Can I Escape Culture Shock? #NaBloPoMo

"I love it here", I told my new friend. We've become close, in the way that only serial expats can. Friendships burn fast in this world, fuelled by the want of a social network, and the knowledge that bonding with someone, quick and fast, can make or break a posting.

 

"It's great! I love it! I really love it!"

 

"Ahhh, but you're still in the honeymoon period," she countered.

 

We continued on, talking about our shared experiences living on multiple contents, cities multifarious and sundry, the expat adjustment u-curve, the honeymoon period followed by a dark mourning as one laments what one has left behind. Again. Anew?

 

I was thrown off balance by this conversation. Because I am so happy here and I was so profoundly unhappy in Japan. Is my experience of Jakarta coloured, still, by my status as a newbie? My addiction to surprise and endorphins? My status as a novelty junky? Are these all hiding what will inevitably become oppressive, annoying, and generally negative?

 

I hope not. From the depths of my everything, I want to stay in love with this place. I'm clinging to my contentment with this new place. I really am. To face three years again of looking everywhere but home, wanting to be anywhere but here, logging miles and miles, going hither and tither, seeking a fleeting, incomplete happiness with my heart in one place and my joy in another. Oh, I just don't want that.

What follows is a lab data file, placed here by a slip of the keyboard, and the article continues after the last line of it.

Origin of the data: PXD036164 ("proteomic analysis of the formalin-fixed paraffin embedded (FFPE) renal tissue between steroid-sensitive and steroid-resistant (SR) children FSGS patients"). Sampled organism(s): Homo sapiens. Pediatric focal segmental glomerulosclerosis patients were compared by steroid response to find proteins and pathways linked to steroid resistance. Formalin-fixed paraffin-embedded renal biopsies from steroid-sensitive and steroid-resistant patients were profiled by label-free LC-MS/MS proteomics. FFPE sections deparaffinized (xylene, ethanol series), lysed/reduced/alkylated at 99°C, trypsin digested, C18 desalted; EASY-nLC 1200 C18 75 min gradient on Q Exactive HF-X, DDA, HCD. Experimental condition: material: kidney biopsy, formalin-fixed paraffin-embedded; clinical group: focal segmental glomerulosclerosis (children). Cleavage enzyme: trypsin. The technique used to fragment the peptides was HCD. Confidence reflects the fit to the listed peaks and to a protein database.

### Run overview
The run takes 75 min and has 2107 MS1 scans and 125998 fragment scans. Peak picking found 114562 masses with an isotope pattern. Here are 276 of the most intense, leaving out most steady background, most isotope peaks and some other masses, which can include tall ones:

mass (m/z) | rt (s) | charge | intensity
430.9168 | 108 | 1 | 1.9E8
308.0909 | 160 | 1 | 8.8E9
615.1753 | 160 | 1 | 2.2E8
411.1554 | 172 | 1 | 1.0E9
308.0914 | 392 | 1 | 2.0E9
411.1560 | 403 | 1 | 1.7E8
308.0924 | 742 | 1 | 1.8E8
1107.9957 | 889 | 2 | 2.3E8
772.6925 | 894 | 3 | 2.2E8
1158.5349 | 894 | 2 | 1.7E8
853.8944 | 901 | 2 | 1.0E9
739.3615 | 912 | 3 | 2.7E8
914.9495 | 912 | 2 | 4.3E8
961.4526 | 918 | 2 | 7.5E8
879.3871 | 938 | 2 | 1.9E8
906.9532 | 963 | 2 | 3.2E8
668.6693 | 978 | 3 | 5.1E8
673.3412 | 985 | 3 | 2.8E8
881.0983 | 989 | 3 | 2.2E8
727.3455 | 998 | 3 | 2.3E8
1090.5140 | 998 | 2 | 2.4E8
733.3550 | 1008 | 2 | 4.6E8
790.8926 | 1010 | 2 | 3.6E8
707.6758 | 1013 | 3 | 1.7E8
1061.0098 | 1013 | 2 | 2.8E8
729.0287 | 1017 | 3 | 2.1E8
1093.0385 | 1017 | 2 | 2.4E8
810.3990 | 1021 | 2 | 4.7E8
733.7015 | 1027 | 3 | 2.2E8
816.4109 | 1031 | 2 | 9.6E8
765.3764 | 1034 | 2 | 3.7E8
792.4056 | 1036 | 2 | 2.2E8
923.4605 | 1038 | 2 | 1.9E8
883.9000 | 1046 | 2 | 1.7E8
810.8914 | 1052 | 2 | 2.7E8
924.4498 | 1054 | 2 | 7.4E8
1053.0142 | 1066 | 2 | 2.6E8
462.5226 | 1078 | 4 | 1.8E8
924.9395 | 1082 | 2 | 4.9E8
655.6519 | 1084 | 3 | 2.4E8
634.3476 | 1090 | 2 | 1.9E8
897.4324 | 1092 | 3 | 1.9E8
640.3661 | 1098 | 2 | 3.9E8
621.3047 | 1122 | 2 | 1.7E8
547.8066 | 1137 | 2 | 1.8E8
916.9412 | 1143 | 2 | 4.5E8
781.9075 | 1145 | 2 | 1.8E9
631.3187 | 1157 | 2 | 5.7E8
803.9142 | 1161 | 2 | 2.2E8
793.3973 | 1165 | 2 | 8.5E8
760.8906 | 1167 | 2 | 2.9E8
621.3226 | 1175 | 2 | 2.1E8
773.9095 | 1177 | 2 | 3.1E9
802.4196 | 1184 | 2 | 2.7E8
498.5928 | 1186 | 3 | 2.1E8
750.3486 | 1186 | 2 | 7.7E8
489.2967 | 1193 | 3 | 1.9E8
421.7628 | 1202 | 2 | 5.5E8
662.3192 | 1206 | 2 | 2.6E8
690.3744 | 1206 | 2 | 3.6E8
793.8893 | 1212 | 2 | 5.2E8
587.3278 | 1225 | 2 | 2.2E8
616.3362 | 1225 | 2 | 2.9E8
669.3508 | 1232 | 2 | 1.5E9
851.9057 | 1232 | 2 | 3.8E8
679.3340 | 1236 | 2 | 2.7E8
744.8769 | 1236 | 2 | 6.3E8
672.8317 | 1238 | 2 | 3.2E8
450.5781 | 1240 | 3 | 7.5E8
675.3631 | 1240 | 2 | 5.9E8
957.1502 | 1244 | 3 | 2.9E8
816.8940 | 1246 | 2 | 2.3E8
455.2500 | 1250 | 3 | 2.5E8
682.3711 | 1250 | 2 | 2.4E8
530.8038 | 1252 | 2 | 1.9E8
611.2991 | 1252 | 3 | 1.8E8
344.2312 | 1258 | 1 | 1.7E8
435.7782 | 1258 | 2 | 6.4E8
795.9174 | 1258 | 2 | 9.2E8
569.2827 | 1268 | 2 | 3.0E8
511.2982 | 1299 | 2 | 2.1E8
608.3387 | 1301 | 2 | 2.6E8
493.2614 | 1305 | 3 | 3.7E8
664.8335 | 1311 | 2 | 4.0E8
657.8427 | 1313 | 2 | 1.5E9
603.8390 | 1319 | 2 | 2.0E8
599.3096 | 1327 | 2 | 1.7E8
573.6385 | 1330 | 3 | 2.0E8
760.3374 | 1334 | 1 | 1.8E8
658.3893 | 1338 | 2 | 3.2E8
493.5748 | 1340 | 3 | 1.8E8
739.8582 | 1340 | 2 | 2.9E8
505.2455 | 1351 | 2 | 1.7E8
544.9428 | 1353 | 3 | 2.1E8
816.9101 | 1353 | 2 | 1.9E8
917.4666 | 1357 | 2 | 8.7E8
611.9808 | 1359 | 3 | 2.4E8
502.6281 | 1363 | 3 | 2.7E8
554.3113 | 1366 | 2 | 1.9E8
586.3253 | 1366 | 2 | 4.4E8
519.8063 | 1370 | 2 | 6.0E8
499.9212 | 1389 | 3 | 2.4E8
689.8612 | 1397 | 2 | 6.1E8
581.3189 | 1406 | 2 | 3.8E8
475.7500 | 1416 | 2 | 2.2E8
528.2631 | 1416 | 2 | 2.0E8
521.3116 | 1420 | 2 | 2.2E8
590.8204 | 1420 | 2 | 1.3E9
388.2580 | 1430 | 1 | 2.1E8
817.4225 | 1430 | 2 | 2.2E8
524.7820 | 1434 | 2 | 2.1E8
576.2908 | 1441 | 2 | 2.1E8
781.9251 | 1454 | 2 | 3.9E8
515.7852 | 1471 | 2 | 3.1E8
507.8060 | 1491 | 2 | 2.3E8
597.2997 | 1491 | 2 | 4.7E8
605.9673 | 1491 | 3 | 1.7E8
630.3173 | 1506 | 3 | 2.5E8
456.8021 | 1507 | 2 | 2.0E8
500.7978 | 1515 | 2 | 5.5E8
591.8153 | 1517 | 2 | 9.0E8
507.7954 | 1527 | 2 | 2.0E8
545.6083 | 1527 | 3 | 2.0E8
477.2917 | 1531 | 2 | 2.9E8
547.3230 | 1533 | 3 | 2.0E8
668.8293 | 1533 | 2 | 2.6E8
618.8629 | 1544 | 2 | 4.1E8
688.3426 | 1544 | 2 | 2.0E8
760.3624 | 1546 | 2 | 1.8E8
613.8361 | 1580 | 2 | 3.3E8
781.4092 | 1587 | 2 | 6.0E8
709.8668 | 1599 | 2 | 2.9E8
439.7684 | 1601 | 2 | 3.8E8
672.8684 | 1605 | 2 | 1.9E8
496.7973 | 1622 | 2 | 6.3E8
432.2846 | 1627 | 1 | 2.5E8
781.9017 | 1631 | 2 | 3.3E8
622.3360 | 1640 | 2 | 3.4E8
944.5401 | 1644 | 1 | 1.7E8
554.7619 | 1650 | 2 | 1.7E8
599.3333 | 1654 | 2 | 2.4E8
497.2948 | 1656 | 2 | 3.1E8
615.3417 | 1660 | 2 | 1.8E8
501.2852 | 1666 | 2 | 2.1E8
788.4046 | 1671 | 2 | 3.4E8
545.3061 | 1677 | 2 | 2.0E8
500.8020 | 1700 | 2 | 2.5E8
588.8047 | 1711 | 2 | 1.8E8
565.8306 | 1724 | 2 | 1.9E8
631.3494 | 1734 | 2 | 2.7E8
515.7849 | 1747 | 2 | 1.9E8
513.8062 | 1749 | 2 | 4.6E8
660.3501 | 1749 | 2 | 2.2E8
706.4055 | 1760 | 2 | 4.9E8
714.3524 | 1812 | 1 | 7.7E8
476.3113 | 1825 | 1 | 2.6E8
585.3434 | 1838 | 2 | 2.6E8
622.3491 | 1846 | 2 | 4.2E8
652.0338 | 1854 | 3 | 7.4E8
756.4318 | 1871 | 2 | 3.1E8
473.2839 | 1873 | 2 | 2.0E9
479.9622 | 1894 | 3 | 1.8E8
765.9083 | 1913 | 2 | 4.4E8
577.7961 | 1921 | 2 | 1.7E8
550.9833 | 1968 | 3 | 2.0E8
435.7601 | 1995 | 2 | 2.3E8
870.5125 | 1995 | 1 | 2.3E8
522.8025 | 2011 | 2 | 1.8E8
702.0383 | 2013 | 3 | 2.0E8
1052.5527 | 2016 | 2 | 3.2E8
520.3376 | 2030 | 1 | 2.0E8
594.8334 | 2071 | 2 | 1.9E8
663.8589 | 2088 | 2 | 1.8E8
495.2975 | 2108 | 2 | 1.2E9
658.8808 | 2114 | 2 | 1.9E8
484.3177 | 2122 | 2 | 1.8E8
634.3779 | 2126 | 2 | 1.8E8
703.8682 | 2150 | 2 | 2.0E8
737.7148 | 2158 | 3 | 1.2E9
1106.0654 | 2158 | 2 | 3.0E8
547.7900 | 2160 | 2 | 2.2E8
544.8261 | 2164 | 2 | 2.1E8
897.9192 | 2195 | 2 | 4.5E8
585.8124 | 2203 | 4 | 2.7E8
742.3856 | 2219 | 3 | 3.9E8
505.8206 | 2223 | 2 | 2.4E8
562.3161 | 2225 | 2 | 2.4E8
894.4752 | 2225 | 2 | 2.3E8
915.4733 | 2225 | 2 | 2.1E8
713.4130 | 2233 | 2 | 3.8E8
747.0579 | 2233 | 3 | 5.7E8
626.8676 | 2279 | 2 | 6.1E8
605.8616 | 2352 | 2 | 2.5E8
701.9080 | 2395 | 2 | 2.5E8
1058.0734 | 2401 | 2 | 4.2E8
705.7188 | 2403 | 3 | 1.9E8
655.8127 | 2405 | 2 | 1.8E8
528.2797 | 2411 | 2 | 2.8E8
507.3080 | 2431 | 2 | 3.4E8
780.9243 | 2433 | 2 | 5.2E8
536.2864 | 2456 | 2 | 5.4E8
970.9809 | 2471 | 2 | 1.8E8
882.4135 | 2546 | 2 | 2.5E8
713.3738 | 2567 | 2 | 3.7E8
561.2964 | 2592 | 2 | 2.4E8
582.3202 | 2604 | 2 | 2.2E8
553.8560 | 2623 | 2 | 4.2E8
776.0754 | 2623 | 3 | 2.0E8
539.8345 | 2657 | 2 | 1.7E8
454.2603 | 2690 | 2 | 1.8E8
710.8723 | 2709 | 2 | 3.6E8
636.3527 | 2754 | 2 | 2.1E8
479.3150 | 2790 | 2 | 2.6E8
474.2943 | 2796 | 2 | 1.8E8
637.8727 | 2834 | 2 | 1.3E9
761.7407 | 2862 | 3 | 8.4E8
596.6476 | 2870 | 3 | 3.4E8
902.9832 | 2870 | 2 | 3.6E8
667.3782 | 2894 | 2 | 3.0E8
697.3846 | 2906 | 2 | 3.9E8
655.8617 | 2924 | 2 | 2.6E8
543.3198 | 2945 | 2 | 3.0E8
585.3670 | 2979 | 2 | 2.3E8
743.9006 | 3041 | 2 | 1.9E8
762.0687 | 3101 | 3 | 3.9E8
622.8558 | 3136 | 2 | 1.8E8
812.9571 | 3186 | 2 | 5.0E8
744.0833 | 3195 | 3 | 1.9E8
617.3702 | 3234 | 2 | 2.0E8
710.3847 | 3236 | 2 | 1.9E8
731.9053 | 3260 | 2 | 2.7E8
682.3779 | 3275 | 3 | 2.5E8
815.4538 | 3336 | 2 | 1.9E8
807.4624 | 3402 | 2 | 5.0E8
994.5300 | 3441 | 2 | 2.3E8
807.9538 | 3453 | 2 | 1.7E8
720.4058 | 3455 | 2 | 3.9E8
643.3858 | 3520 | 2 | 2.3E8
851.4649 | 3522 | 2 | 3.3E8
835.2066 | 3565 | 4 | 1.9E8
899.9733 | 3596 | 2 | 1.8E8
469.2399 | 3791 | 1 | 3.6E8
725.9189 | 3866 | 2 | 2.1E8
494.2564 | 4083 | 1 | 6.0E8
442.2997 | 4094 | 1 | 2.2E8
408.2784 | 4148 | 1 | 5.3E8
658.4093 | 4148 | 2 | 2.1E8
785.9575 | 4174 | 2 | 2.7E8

I want to be here, really be here. And I want to like it, warts and all. 

 

Yes, the traffic is horrific. Yes, everything moves at a snails pace. The poverty in the face of staggering wealth, the corruption, disorganisation. It's all here, I know. I don't know, yet, about inundation and endless monsoon days. But I'm not blind to the challenges. I just thing that the good outweighs the bad. I believe, and I'm desperate to be right, that the warmth of the climate and of the people, the angle of the sun at 3:45 in the afternoon, the spice, the liveliness, and the endless surprises will continue to rise up, cream to the top. 

 

I know what I need to be happy in a place. And I think it's all  here. Is that enough? Will that sustain me however long we live here?

 

Will I escape the mourning period, the desperate rage that things here are not like they are at home? Will I be free of culture shock?

 

Expats, frequent movers, infrequent movers, tell me, what do you think?

NaBloPoMo November 2012